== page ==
World-leading tropical and temperate rock lobster research is giving Australia front-running at the cutting edge of aquaculture – and business is beating a path to the University of Tasmania's Taroona marine laboratories.
Operated by the Institute for Marine and Antarctic Studies (IMAS), the Taroona facility is the home of an internationally-recognised and funded study to mass produce lobster seed stock. This study has emerged from more than 15 years of research.
IMAS researchers have closed the life cycle of three species of rock lobster, successfully breeding from seed stock to a grow-out stage and eventual maturity and harvest.
The process has attracted a new $5 million funding agreement from the Australian Research Council to establish the ARC Research Hub for Commercial Development of Rock Lobster Culture Systems. The Hub's Director is Associate Professor Stephen Battaglene.
"This presents outstanding commercial opportunities for Australian companies in an international, multi-million dollar aquaculture venture squarely aimed at sustainable seafood production," said Professor Peter Rathjen, Vice-Chancellor at the University of Tasmania.
"The researchers have established the ability to produce a large-scale supply of seed for sea cage culture, and the process is being evaluated for the potential it offers wild stock enhancement in Australia," Professor Rathjen said.
He said the initiative has attracted State and Federal Government funding and Australian and US business backing to engineer the necessary prototype facilities and fund research in broodstock management, larval rearing systems, metamorphosis systems and optimum aquatic animal health.
An initial backer was one of the larger restaurant chains in the US, the Darden group, which first worked with researchers at Taroona in 2009. Through subsidiaries, the company owns and operates more than 1,500 restaurants, employs more than 150,000 people and serves 320 million meals a year.
Company senior vice-president, Mr Bill Herzig, said Darden has injected $3.7m into the Hub, believing that the research will "translate to a world-first in advanced sustainable food production that meets the higher quality and environmental standards".
"Following an extensive world-wide search Darden entered into an agreement with the University of Tasmania in 2009 to conduct research to develop a new technology to enable the commercial hatchery production of rock lobsters.
"Research undertaken at the University has focused on using both temperate and tropical lobster species and has delivered reliable platforms for advanced water treatment and management systems, lobster reproduction, larval rearing, and formulated feeds," Mr Herzig said.
Tasmanian companies, Plastic Fabrications and JSA Engineers, bridge the gap between research and development and commercialisation.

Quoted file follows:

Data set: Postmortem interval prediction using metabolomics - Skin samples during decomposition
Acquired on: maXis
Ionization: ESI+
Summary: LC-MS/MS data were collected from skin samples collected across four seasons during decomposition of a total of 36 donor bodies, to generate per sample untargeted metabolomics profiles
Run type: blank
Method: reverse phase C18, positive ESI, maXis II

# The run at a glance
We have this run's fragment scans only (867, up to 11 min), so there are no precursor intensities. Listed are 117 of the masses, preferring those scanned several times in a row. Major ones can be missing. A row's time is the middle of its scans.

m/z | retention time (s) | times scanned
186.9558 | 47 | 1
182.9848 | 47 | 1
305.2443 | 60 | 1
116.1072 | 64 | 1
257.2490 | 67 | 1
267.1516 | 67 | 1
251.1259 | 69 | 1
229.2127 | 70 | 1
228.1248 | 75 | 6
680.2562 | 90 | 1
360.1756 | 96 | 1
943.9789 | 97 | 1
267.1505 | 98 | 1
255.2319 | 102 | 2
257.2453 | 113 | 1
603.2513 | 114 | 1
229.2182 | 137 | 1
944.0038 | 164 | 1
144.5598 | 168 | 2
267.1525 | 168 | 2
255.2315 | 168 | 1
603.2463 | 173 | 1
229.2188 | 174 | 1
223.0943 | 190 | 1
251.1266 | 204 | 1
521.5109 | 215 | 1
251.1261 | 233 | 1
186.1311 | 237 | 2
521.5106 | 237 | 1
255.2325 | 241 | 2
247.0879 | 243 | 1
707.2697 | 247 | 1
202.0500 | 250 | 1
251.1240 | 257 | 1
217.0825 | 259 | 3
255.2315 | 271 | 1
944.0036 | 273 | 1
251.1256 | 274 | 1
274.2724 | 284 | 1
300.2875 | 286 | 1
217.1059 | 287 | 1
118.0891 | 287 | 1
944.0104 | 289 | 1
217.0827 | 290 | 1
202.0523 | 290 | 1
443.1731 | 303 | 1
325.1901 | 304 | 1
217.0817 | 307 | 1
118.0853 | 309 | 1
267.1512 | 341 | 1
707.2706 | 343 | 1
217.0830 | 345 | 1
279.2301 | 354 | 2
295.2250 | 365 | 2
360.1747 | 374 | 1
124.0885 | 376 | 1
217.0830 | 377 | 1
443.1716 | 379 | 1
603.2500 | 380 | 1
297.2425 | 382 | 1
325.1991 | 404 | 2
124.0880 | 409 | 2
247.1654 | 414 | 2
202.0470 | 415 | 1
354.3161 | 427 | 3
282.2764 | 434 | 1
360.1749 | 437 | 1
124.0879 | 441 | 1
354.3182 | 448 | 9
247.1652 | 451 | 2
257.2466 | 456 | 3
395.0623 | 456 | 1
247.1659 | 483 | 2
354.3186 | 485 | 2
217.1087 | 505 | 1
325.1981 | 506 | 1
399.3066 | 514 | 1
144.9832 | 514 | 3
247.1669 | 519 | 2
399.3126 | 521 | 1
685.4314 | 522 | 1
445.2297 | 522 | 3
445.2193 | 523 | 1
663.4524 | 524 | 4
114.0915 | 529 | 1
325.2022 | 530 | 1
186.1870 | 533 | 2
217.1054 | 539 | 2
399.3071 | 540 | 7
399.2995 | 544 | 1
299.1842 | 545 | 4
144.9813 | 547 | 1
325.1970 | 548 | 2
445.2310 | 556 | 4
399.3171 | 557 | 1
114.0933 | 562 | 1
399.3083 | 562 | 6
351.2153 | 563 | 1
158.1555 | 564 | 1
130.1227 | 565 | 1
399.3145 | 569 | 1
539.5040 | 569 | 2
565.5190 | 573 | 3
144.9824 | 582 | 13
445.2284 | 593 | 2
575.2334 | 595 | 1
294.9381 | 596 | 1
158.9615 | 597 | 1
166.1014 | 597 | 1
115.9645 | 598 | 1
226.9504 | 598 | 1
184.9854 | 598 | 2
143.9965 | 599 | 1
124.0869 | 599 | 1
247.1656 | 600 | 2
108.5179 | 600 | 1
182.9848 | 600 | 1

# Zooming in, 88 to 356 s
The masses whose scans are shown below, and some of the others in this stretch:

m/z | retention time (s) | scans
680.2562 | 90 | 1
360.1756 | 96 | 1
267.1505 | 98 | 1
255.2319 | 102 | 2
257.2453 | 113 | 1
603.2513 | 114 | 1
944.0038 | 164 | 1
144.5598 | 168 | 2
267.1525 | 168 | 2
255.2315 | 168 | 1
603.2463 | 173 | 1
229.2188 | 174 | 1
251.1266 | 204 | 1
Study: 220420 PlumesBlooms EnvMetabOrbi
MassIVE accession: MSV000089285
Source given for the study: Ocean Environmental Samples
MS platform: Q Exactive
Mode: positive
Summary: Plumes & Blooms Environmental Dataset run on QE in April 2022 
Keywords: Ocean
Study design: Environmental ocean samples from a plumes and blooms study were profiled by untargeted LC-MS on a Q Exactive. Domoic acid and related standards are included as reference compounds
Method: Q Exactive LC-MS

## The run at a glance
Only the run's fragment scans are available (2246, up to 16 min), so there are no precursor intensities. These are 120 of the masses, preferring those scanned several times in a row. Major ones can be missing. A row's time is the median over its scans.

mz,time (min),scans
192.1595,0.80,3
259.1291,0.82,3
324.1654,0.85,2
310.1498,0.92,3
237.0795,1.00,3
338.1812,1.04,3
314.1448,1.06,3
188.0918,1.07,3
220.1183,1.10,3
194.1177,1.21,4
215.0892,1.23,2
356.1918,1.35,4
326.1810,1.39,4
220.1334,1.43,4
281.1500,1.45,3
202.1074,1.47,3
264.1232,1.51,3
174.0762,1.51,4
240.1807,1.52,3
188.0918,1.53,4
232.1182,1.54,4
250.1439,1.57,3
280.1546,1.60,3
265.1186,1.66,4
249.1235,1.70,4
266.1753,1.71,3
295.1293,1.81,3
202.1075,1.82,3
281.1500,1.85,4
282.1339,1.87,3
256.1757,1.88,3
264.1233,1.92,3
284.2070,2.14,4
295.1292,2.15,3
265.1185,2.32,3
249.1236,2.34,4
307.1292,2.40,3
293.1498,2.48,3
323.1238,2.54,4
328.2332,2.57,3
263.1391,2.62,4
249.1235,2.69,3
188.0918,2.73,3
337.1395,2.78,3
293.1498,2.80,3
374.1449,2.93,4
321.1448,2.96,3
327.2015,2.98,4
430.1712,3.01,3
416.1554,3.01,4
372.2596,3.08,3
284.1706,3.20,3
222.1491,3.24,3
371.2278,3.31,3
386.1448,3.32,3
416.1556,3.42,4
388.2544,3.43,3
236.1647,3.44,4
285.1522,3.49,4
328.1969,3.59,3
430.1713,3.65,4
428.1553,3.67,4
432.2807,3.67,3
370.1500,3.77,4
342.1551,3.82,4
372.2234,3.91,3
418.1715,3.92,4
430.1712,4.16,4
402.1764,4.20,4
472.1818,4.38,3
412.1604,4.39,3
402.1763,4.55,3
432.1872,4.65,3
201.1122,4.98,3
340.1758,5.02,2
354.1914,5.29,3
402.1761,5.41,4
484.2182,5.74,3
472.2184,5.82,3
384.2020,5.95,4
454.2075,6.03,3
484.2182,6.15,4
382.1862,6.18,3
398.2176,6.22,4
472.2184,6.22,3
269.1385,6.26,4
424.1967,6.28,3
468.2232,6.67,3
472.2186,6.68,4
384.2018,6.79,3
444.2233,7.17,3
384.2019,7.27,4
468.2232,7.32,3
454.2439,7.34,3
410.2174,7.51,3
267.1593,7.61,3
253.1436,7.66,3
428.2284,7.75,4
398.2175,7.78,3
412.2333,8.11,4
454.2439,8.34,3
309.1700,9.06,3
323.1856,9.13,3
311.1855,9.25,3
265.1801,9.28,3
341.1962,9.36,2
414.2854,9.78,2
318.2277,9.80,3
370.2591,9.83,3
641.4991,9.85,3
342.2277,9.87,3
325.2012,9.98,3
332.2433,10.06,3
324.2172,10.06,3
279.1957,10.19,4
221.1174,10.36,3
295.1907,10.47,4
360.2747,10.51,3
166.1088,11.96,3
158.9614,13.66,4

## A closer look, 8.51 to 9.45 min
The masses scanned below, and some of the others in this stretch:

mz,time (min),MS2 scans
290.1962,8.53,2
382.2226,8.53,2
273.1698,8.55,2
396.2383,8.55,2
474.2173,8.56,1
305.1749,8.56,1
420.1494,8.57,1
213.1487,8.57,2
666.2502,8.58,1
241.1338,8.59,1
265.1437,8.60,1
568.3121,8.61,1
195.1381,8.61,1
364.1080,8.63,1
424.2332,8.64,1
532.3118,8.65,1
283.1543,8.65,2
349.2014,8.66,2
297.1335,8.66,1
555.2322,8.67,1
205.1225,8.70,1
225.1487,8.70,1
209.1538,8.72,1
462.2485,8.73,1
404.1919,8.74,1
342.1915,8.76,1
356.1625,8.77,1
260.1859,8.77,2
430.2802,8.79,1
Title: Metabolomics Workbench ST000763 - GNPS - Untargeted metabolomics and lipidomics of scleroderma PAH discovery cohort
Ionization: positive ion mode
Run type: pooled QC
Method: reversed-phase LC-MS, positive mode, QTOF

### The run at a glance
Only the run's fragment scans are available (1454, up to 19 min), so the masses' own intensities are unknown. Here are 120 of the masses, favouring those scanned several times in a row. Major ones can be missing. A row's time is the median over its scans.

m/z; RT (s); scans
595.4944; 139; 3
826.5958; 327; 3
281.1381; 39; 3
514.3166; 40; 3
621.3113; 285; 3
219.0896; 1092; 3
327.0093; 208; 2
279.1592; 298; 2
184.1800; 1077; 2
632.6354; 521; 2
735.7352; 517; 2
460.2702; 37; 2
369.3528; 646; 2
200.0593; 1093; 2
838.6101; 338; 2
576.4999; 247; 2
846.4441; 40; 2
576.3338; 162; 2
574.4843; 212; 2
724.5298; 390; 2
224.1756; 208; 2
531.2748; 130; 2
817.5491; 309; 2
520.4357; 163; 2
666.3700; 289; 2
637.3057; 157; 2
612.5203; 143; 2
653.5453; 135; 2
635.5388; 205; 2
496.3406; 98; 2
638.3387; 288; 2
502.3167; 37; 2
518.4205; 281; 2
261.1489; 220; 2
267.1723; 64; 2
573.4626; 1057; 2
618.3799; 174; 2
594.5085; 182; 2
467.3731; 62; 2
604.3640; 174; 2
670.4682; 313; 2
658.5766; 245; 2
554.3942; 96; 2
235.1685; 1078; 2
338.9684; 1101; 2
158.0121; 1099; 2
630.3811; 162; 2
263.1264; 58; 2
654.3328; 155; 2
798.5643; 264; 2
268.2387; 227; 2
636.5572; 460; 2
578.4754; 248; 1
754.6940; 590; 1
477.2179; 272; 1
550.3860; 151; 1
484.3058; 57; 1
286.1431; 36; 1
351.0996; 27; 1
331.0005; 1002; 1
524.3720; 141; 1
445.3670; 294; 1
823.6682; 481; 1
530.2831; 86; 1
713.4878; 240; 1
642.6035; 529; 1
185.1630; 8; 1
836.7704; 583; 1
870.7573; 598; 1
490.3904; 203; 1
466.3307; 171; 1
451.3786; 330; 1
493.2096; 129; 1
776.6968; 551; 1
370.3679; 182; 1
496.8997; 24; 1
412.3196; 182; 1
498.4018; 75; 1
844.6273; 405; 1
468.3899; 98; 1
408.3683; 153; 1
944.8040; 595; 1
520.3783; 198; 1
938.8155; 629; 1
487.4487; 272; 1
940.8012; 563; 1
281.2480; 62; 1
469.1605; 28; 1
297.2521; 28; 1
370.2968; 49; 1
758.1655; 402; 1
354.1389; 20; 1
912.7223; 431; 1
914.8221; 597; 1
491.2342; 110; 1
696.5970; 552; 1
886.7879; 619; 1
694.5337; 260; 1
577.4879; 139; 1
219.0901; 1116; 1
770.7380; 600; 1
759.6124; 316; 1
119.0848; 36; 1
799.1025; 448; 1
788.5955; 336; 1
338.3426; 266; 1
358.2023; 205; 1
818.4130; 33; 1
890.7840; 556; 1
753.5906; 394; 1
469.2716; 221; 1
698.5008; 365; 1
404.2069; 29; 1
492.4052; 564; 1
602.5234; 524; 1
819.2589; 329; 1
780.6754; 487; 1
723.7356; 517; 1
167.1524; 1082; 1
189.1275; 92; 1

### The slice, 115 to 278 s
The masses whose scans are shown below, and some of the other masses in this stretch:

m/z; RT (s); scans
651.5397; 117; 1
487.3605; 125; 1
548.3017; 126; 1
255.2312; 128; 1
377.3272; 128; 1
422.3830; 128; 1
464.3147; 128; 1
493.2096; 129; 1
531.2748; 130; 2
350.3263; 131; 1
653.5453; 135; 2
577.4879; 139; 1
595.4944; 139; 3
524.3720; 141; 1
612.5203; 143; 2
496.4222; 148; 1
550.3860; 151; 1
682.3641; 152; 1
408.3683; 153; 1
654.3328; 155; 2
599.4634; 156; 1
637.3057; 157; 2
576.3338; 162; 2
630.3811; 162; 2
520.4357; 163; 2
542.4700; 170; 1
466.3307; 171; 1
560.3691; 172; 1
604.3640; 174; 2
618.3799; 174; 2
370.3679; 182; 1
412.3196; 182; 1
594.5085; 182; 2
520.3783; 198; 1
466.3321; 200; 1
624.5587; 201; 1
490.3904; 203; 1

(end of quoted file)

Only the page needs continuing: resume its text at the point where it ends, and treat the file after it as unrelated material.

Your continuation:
"This research is attracting global business opportunities, as well as prospects for new aquaculture industries in Australia beyond rock lobsters and into application of novel aquaculture systems to abalone, mud crabs, prawns and marine fish," Professor Rathjen said.
Project research partners are IMAS, Darden, JSA, Plastic Fabrications, The University of Auckland, NZ and the University of the Sunshine Coast.
The $5 million ARC Hub investment will provide six PhD positions at the University of Tasmania, which Professor Rathjen said will deliver expertise in an area where there are very few trained researchers in Australia. Another 20 researchers and support staff are already engaged in the project.
IMAS Director, Prof Mike Coffin, said wild rock lobster fisheries have been declining world-wide due to overfishing, habitat destruction, disease and climate change.
"World demand for seafood is growing rapidly and aquaculture is the only sustainable way to increase the production of such an important protein source.
"In Australia, aquaculture is expanding faster than any other primary production sector and farmed seafood has established itself as integral to the domestic Australian market for seafood," Prof Coffin said.
Associate Professor Battaglene (pictured) said the rock lobster research program had begun in 1998 with the local southern rock lobster. In that time, researchers had selected broodstock, mastered reproduction control, developed larval-rearing technology and nutrition. The system was then applied to the faster-growing tropical varieties.
"The next research challenge for the Taroona team will be how to scale up from the 'laboratory' to commercial production and to reach the position where re-seeding of wild fisheries becomes a practical option," he said.
Associate Professor Battaglene said the progress made in the project has only been possible with the long-standing support of the Fisheries Research and Development Corporation and previous grants from the Australian Research Council.